By Scott Etkin
The past year has been great for Barry. He went from living on his own in Montana to being taken in by a new family on the Upper West Side. He’s already made some friends in the neighborhood, and even though he lives rent free he feels no pressure to find a job.
Now is a good time to mention that Barry is a dog – a “super-mutt” rescue who still has plenty of puppy energy.
So, could Barry’s life get much better? If you asked someone at Just Food For Dogs – now in its soft opening on the corner of 70th Street and Broadway – they would say, yes, Barry’s diet could use an upgrade.
The company’s sales pitch is that fresh, high-quality food will improve your dog’s health and longevity. The meals at Just Food For Dogs are “human-grade,” said Richard Wold, senior vice president of retail operations & development, and formulated through an evidence-based approach, meaning they are put through feeding trials to determine the health benefits.
Barry, like me, is highly food motivated, so we stopped by the new store on 70th Street this past Wednesday. The space, which used to be an HSBC, has large refrigerators and a long display case like what you’d see in a deli. Behind the counter are stoves that will be used to prepare the dog food on-site, as well as two walk-in freezers. The shelves below the windows are lined with shelf-stable, individual meals that are geared toward traveling.
A pet nutritionist, who was on-hand to help customers find the right formula for their dog, offered Barry a treat. “Does he eat chicken?”
Barry will eat any semi-edible substance found on the sidewalk. I answered in the affirmative.
On a table were jars of other dehydrated foods. Richard gave us a sweet potato chip. I broke off a piece for Barry and ate the rest myself. It tasted like an unsalted Terra chip.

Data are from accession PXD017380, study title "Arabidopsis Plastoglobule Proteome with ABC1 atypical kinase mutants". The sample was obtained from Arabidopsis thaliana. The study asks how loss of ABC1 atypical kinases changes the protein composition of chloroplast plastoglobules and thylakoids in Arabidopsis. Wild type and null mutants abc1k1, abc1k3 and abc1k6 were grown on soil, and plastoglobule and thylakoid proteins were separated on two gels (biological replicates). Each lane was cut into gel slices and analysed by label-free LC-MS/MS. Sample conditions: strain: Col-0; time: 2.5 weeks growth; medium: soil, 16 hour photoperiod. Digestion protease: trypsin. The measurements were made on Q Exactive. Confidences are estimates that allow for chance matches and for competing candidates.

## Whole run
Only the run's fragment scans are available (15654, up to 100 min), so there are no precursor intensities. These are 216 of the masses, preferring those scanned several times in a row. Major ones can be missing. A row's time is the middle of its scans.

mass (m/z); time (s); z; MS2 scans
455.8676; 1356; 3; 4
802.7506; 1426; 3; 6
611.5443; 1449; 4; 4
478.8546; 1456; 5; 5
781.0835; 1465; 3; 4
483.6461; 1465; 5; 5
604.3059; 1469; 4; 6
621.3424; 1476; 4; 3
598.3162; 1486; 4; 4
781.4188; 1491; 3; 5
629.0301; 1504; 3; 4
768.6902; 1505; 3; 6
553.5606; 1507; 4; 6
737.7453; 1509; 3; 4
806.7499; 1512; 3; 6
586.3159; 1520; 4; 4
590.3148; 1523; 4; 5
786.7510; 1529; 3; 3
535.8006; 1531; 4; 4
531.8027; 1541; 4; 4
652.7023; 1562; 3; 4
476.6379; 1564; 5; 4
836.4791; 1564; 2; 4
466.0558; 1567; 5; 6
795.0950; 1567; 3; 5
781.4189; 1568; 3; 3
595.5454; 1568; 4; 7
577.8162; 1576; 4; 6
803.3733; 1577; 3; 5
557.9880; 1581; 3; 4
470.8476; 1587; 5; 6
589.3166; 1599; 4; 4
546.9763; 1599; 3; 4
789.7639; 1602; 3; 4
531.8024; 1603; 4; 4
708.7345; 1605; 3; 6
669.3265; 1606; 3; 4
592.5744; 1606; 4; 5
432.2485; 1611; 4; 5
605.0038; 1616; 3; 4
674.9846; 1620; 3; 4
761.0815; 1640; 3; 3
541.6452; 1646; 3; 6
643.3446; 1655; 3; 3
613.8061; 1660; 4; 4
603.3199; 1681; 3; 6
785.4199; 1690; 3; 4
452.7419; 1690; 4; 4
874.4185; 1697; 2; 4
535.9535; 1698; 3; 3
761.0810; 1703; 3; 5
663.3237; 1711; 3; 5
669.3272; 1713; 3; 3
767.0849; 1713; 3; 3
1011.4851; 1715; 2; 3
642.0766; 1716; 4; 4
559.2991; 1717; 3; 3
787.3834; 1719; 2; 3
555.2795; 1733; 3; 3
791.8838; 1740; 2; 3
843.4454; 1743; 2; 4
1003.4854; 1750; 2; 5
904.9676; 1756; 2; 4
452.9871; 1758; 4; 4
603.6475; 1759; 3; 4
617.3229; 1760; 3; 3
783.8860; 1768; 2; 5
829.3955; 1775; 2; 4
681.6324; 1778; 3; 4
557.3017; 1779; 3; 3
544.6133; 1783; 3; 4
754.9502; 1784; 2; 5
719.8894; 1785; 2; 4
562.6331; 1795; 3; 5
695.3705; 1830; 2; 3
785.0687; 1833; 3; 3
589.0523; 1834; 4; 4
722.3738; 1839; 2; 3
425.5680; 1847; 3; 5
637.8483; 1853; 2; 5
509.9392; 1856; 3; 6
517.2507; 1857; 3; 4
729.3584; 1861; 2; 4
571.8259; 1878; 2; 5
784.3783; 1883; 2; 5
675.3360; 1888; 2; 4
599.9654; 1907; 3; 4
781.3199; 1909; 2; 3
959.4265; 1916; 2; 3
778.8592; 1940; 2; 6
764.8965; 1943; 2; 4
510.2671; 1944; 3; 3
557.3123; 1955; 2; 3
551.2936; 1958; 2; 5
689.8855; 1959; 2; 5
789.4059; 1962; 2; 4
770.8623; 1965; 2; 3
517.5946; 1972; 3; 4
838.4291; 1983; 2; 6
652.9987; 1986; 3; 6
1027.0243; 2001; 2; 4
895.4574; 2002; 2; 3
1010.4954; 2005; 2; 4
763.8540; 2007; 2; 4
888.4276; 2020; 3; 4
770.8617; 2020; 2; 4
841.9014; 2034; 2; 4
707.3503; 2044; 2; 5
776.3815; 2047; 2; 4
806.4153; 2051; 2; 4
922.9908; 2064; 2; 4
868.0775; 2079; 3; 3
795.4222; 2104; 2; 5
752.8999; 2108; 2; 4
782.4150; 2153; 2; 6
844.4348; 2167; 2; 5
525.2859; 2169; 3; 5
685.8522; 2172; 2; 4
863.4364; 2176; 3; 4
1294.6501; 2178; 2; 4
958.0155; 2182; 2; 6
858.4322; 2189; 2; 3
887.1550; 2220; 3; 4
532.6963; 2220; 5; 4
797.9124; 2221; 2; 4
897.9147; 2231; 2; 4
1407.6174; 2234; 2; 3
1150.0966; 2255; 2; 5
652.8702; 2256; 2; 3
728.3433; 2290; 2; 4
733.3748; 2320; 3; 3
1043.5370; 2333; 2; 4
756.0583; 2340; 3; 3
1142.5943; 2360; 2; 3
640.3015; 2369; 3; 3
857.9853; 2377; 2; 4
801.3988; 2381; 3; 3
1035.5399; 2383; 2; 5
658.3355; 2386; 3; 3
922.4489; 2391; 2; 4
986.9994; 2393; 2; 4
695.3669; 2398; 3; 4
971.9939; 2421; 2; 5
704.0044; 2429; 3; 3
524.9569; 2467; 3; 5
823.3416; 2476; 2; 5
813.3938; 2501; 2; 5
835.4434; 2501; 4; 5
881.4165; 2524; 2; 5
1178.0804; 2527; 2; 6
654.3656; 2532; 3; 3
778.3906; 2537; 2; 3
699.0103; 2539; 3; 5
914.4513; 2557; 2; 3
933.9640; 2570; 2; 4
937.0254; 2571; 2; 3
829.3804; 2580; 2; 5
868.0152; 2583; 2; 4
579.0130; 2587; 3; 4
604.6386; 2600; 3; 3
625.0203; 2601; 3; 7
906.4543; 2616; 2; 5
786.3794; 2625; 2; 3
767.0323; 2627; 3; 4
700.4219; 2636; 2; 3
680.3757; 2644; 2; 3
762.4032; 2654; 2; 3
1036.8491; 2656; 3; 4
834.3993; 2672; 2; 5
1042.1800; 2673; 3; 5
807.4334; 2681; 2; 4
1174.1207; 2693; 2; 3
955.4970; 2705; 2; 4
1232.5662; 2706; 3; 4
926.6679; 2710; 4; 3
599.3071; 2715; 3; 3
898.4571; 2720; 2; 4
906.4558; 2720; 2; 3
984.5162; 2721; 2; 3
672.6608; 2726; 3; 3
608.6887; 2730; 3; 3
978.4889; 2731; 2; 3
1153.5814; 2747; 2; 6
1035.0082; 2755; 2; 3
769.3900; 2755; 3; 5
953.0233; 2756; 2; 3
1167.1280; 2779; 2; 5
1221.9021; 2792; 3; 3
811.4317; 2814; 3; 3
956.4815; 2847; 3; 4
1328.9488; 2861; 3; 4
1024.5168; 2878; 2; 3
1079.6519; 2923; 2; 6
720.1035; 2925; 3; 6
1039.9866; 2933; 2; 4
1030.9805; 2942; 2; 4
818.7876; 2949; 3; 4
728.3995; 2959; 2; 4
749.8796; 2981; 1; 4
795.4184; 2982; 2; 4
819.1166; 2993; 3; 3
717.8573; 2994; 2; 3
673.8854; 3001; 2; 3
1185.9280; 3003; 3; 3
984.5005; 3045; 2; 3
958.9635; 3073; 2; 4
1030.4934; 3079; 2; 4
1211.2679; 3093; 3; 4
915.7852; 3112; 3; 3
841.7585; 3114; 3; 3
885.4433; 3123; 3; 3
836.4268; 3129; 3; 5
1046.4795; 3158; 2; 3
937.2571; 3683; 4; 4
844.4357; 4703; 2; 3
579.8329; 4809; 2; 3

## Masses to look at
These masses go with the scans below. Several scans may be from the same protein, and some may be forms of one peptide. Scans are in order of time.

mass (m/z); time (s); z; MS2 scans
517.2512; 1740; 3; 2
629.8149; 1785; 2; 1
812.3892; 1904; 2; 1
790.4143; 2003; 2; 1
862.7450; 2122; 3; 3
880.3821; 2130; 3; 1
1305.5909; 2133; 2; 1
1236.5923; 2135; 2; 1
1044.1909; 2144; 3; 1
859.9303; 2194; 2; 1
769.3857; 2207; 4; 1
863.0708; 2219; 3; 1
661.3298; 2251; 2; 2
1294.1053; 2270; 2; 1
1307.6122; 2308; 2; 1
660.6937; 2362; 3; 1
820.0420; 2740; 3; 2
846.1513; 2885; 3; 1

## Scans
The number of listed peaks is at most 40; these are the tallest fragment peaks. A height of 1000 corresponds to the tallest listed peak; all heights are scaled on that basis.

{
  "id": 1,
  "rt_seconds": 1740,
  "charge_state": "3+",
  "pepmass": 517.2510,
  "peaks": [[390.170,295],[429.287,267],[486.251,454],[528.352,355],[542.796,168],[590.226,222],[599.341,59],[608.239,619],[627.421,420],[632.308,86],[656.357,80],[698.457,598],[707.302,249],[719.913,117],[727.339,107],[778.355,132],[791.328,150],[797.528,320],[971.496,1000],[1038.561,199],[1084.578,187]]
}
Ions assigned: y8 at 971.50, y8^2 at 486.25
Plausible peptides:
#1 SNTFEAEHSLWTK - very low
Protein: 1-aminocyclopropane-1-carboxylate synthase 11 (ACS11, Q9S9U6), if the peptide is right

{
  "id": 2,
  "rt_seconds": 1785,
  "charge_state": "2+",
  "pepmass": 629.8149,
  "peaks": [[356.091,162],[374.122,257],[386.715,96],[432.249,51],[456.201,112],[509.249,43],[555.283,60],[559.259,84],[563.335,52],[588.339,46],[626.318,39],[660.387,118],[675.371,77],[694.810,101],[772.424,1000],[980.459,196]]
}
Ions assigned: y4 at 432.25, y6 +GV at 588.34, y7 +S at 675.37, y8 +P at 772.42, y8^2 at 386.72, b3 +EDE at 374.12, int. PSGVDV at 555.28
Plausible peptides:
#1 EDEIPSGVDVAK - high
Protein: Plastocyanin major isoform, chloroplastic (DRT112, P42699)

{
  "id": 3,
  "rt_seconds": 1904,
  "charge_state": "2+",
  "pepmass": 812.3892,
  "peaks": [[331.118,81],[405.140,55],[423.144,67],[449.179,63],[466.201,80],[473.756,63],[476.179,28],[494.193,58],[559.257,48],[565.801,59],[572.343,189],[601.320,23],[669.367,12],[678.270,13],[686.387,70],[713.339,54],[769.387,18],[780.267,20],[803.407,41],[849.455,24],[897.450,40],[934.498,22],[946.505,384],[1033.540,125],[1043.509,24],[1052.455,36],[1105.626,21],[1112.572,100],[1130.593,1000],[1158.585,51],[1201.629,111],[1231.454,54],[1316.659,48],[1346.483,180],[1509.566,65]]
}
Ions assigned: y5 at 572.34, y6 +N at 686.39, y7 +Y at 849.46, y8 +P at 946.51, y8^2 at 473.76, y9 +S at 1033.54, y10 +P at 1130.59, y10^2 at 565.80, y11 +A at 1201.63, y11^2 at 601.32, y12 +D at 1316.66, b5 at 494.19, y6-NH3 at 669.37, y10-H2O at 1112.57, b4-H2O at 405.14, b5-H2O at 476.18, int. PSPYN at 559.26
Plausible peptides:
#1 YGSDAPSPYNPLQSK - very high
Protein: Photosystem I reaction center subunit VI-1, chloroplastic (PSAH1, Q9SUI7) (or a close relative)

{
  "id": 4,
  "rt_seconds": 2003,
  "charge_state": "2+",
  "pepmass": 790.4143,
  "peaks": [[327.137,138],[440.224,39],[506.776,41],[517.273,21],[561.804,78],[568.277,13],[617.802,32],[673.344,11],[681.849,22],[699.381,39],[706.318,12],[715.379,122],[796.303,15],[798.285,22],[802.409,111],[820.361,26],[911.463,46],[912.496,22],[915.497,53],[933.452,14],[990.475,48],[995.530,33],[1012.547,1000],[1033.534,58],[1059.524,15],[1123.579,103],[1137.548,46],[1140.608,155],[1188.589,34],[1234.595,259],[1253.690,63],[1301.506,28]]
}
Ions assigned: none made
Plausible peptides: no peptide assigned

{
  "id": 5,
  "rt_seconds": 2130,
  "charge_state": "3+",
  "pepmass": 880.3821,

Joe, a brand ambassador for Just Food For Dogs, explained that kibble from the traditional dog food companies like Alpo are basically all the same. Only eating dry dog food would be like if we lived only on cereal, he said. “You can survive on it, but you’re not going to thrive.”
Traditional dry food is cooked at high temperatures so that it turns into a pellet, then vitamins are added back in. Just Food For Dogs lightly cooks the food and then freezes it, so a week’s worth of food for a mid-sized dog comes as four large frozen rectangles.
The pet nutritionists at Just Food For Dogs aren’t vets – they go through training with the company in order to make recommendations to pet parents. Joe asked about Barry’s “story” and also about his breed, age, what we feed him and if he has any allergies.
Richard said that many customers who come into Just Food For Dogs’ stores are looking to have a debate about one type of diet over another. Others are pet parents whose dog is sick or has a complication. Dogs with heart and kidney conditions are common, he said. For complex cases, the pet nutritionist will call the dog’s vet to discuss their recommendation.
As you might expect, Just Food For Dogs is more expensive than the traditional kibble options. A 23.6 lbs box of Just Food For Dog’s Turkey & Whole Wheat Macaroni formula, which was recommended for Barry when I filled out the Feeding Calculator survey online, is $177 ($6.34 per day). On Amazon, a 22 lbs bag of Homestead Turkey & Ancient Grains from Open Farm, the brand we’ve been using, costs $74. A 27.5 lb bag of Turkey and Venison from Purina One costs $31.
I’m no Cesar Millan, but Barry seems pretty healthy to me as it is. Richard said that making the switch would pay off with fewer vet bills over time, though I’m still unsure if a more natural diet is worth the extra scratch.
Barry, having exhausted himself from badgering the pet nutritionists, lay prone on the floor. If I’m lucky, maybe one day I’ll be reincarnated as him.